Core spinning is one of those fun novelty yarns that isn't too difficult to try. For core spinning, you need a core -- cotton crochet yarn is terrific -- and fiber. Batts are wonderful, roving and combed top work too. Variety in the batt content gives a terrific result, as the direction of the fibers really brings out shine.
For my core spinning, I had some red crochet cotton and a lovely red/silver/pink Loop Spontaneous Spinning Batt of wool, bamboo, silk, and flash.
Core spinning is done by holding the core taut, away from the wheel, and allowing the fiber to wrap around it as you put twist in. You need, generally, to be adding twist to the core for the fiber to be caught and hold onto it.
Knowing that to be the case, I wanted to try to get a balanced yarn. So I checked my core crochet cotton closely, and saw it had S (counterclockwise) plying twist in it. I took the ball and ran it through my wheel, putting Z, clockwise, twist on it to take out some of the S twist. I tried to be fairly thorough; the yarn was not completely unplied, but it was definitely loosely plied when I was done. I did this on my spinning wheel at the highest ratio, and was really wishing I'd pulled out my electric wheel, or had one of the kids take a run at it -- kinda tedious. But worth it, in the final result.
I prepared the batt by breaking it into strips, and then breaking those strips into thirds. They were about one inch wide and 6 inches long. I randomly heaped them on the arm of my chair. Before I used each piece, I drafted it out to about 12 inches long, so it was a bit thinner but still fairly solid.
Now, I took my bobbin of underplied crochet cotton, attached it to the leader on my wheel, and held the end of a batt piece perpendicular to it. As I treadled, I let (helped) the batt piece wrap around the crochet cotton, drafting against it a little bit as needed for coverage. I aimed for complete coverage, no cotton showing through.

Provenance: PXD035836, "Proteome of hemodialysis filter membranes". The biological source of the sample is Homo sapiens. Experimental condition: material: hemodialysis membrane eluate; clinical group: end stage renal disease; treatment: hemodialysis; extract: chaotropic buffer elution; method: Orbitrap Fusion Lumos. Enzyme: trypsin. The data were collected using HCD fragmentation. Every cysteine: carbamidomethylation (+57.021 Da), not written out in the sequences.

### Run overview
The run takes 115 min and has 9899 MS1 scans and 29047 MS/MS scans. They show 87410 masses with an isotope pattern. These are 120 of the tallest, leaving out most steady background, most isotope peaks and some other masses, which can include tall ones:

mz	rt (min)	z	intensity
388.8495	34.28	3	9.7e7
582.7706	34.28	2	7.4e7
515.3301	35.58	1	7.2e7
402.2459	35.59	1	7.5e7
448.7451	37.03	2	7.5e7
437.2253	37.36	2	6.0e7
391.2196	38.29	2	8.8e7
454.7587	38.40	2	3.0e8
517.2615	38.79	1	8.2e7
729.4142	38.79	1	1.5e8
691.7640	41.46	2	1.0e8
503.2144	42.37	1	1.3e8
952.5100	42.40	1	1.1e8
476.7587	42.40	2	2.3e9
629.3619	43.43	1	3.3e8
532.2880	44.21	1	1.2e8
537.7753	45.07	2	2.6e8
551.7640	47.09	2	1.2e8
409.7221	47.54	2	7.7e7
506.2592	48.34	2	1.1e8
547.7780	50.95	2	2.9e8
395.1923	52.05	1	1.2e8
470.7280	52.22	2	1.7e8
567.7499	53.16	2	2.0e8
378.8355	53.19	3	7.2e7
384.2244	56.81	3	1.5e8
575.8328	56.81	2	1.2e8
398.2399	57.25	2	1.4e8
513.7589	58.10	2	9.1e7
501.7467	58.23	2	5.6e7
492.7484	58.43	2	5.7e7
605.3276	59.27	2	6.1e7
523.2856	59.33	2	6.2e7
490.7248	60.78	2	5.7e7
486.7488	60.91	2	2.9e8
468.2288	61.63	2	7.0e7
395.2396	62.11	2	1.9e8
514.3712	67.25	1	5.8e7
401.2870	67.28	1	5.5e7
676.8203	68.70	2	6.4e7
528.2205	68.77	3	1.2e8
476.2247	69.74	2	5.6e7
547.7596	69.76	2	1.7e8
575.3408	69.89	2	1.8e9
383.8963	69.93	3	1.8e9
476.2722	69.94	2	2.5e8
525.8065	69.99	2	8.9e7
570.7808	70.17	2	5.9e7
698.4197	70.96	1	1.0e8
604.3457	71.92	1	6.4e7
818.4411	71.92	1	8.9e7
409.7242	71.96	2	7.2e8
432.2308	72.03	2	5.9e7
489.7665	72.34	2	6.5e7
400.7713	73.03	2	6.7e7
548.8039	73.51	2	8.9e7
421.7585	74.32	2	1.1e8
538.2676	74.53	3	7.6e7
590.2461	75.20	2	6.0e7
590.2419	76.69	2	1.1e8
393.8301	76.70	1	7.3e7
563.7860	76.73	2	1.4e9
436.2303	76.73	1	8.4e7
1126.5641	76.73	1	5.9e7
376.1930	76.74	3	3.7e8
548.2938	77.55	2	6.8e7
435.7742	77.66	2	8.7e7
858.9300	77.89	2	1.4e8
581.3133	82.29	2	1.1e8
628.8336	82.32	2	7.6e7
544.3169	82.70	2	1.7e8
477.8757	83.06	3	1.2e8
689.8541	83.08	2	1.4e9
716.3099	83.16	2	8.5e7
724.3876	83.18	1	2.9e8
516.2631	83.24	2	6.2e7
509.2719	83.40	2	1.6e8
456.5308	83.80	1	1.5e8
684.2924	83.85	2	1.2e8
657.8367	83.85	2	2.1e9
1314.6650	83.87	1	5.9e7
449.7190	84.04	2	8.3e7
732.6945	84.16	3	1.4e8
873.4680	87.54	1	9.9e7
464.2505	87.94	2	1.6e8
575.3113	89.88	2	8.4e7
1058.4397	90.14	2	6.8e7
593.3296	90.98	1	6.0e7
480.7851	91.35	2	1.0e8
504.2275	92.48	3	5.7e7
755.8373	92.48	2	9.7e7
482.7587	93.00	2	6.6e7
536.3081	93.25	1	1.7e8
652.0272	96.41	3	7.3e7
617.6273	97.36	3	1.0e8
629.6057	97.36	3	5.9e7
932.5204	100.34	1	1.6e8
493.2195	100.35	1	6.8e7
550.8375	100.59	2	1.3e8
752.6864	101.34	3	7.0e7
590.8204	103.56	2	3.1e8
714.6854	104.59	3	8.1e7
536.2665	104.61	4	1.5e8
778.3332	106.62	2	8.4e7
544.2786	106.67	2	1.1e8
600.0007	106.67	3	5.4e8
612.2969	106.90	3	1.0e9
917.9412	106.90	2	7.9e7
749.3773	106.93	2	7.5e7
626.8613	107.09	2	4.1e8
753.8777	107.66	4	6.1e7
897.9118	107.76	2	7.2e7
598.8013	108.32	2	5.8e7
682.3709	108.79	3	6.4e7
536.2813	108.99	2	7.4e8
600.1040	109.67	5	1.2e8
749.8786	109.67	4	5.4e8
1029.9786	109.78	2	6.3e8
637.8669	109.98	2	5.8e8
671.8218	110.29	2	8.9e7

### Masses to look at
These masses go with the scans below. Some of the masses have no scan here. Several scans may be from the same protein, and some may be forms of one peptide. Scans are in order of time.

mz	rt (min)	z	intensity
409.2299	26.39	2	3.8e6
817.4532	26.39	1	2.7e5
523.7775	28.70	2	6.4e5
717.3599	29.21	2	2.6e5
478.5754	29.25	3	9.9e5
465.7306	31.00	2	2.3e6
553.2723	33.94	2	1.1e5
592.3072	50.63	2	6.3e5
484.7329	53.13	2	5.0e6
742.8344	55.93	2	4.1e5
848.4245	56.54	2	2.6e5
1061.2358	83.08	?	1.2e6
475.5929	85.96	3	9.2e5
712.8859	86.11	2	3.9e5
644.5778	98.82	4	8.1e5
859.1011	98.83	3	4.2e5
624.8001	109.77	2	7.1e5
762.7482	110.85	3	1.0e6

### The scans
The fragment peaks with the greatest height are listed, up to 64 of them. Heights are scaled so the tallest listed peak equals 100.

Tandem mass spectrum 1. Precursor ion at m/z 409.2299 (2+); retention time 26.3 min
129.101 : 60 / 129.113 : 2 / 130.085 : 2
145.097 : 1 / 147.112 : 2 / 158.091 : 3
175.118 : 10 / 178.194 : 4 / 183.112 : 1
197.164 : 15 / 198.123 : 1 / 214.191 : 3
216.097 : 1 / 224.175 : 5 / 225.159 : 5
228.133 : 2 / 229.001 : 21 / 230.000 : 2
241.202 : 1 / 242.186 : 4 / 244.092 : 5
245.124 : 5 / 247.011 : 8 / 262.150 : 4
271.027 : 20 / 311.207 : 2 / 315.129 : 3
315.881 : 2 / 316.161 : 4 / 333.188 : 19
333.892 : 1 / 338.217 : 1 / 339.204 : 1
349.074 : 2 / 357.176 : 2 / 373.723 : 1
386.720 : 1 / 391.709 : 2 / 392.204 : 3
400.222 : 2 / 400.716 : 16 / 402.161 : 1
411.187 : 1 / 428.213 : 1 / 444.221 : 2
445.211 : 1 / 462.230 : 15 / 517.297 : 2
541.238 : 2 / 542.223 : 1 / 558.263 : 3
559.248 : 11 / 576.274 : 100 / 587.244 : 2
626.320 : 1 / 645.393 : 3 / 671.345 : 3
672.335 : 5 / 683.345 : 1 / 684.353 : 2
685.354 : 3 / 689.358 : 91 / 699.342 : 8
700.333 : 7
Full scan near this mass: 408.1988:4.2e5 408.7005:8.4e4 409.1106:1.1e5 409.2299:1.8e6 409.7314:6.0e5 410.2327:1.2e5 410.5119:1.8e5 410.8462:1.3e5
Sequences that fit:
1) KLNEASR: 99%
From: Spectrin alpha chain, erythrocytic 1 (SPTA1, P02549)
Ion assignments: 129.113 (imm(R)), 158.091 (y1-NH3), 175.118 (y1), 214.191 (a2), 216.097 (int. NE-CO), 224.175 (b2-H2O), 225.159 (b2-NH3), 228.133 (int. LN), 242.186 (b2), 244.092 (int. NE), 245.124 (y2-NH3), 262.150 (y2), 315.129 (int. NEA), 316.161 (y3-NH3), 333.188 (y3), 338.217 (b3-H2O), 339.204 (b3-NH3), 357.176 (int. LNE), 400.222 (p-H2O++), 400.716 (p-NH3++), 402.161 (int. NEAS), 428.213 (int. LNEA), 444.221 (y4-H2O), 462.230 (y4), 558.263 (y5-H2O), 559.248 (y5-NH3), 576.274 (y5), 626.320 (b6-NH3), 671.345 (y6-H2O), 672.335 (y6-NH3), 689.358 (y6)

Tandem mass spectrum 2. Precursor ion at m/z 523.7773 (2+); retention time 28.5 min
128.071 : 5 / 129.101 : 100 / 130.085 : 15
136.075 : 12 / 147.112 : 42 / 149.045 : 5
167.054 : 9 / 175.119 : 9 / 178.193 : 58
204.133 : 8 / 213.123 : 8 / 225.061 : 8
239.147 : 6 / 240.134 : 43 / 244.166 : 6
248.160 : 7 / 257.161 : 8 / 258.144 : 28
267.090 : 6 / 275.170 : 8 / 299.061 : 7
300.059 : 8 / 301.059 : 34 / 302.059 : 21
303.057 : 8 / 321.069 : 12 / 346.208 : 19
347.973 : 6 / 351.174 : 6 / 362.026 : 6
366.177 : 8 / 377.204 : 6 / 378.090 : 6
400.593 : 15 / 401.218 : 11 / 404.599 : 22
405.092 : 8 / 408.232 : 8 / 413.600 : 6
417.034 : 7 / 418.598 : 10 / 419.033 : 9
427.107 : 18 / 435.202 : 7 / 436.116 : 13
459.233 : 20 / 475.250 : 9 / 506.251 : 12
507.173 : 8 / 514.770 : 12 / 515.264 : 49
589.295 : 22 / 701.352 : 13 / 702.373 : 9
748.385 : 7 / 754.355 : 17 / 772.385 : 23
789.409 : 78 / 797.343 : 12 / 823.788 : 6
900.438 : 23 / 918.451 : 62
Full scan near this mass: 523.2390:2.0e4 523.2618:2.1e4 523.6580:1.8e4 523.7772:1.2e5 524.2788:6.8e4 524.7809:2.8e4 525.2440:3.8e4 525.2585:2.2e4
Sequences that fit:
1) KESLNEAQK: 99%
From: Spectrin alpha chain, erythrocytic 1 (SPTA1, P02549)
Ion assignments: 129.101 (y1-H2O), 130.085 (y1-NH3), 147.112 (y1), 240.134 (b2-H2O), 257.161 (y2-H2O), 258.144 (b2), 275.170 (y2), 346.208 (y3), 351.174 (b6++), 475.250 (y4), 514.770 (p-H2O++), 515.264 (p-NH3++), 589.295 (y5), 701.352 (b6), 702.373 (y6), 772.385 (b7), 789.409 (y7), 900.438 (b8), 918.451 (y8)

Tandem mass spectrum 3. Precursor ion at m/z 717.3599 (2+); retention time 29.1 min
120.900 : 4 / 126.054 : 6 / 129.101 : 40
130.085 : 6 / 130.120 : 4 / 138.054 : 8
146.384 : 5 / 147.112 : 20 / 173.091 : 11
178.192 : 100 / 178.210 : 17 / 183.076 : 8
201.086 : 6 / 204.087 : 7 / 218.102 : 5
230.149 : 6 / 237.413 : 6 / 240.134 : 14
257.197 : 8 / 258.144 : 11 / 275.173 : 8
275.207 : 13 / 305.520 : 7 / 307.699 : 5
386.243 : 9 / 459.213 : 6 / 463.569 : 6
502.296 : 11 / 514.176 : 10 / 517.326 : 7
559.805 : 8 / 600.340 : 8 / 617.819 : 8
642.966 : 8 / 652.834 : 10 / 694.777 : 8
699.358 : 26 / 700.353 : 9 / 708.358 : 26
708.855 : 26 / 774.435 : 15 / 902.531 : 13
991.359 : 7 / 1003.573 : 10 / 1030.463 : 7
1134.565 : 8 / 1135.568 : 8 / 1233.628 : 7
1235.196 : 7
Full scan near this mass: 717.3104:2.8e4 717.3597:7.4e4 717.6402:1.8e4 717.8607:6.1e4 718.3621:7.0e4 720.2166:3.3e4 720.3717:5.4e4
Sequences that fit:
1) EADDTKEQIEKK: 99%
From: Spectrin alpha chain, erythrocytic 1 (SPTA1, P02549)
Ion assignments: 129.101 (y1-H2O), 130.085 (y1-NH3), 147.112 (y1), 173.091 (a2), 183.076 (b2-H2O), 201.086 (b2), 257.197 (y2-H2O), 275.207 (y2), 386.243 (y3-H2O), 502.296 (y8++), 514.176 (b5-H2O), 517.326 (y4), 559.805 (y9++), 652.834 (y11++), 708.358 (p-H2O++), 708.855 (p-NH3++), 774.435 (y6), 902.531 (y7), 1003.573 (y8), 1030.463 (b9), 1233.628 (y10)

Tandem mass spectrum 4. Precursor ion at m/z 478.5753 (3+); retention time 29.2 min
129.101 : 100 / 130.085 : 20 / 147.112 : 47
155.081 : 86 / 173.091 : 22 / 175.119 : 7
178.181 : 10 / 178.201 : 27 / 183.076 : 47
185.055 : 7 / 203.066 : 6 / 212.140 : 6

I drafted against the fiber as my right hand held it on the twisting core and let it wrap.
As I approached the end of one piece of fiber, I would stop with about 3 inches remaining, prepare the next piece, lay the ends over each other, and return to treadling and wrapping.
This is a little bit like coil spinning, in that one fiber wraps the other, but has its own classification since the coils here are unspun fiber.
You do end up adding a fair bit of twist in to get the fiber to wrap on your core reasonably tightly. In the end, I was glad to have taken the twist out of the red crochet cotton, and may even take more out next time I do this, to allow me even more running room for twisting on the wrapping fibers.
My skein size was limited by the length of the red crochet cotton. It turned out to be 144 yards (I guess the 150 yard ball was a little short, it was with my Christmas crochet .... hmmm, I wonder if I have a green batt somewhere...), 4.4 ounces.
There was some leftover fiber, so I spindle-spun that up for a demonstration on how to put a spindle down mid-way through spindling.
The skein is now dubbed "Ballerina". The mini-skein is a spindle-spun 2-ply of the fiber left once I'd run out of core yarn.
And yes, you can corespin Crosspatch Batts ... see what At Yarn's End did with Sugar and Spice, and on a spindle, too! Great tips on that on the Ravelry spindlers forum.
If you enjoyed this post, and would like to know more about core-spinning as well as a fun core-spun knitting project, The Medallion Scarf, I'd love it if you purchased my e-tutorial, Core Spinning and the Medallion Scarf.
For related posts on coil yarns, boucle, and other fun yarns, see the Art Yarn category.
(In case you are wondering ... yes, my blog got hi-jacked too. For a great writeup on what to do if this happens to you, see Leigh's Fiber Journal. I hope only the hi-jackers mind the extra text that's now at the start and end of each post.)
posted 27 December 2008 at http://askthebellwether.blogspot.com/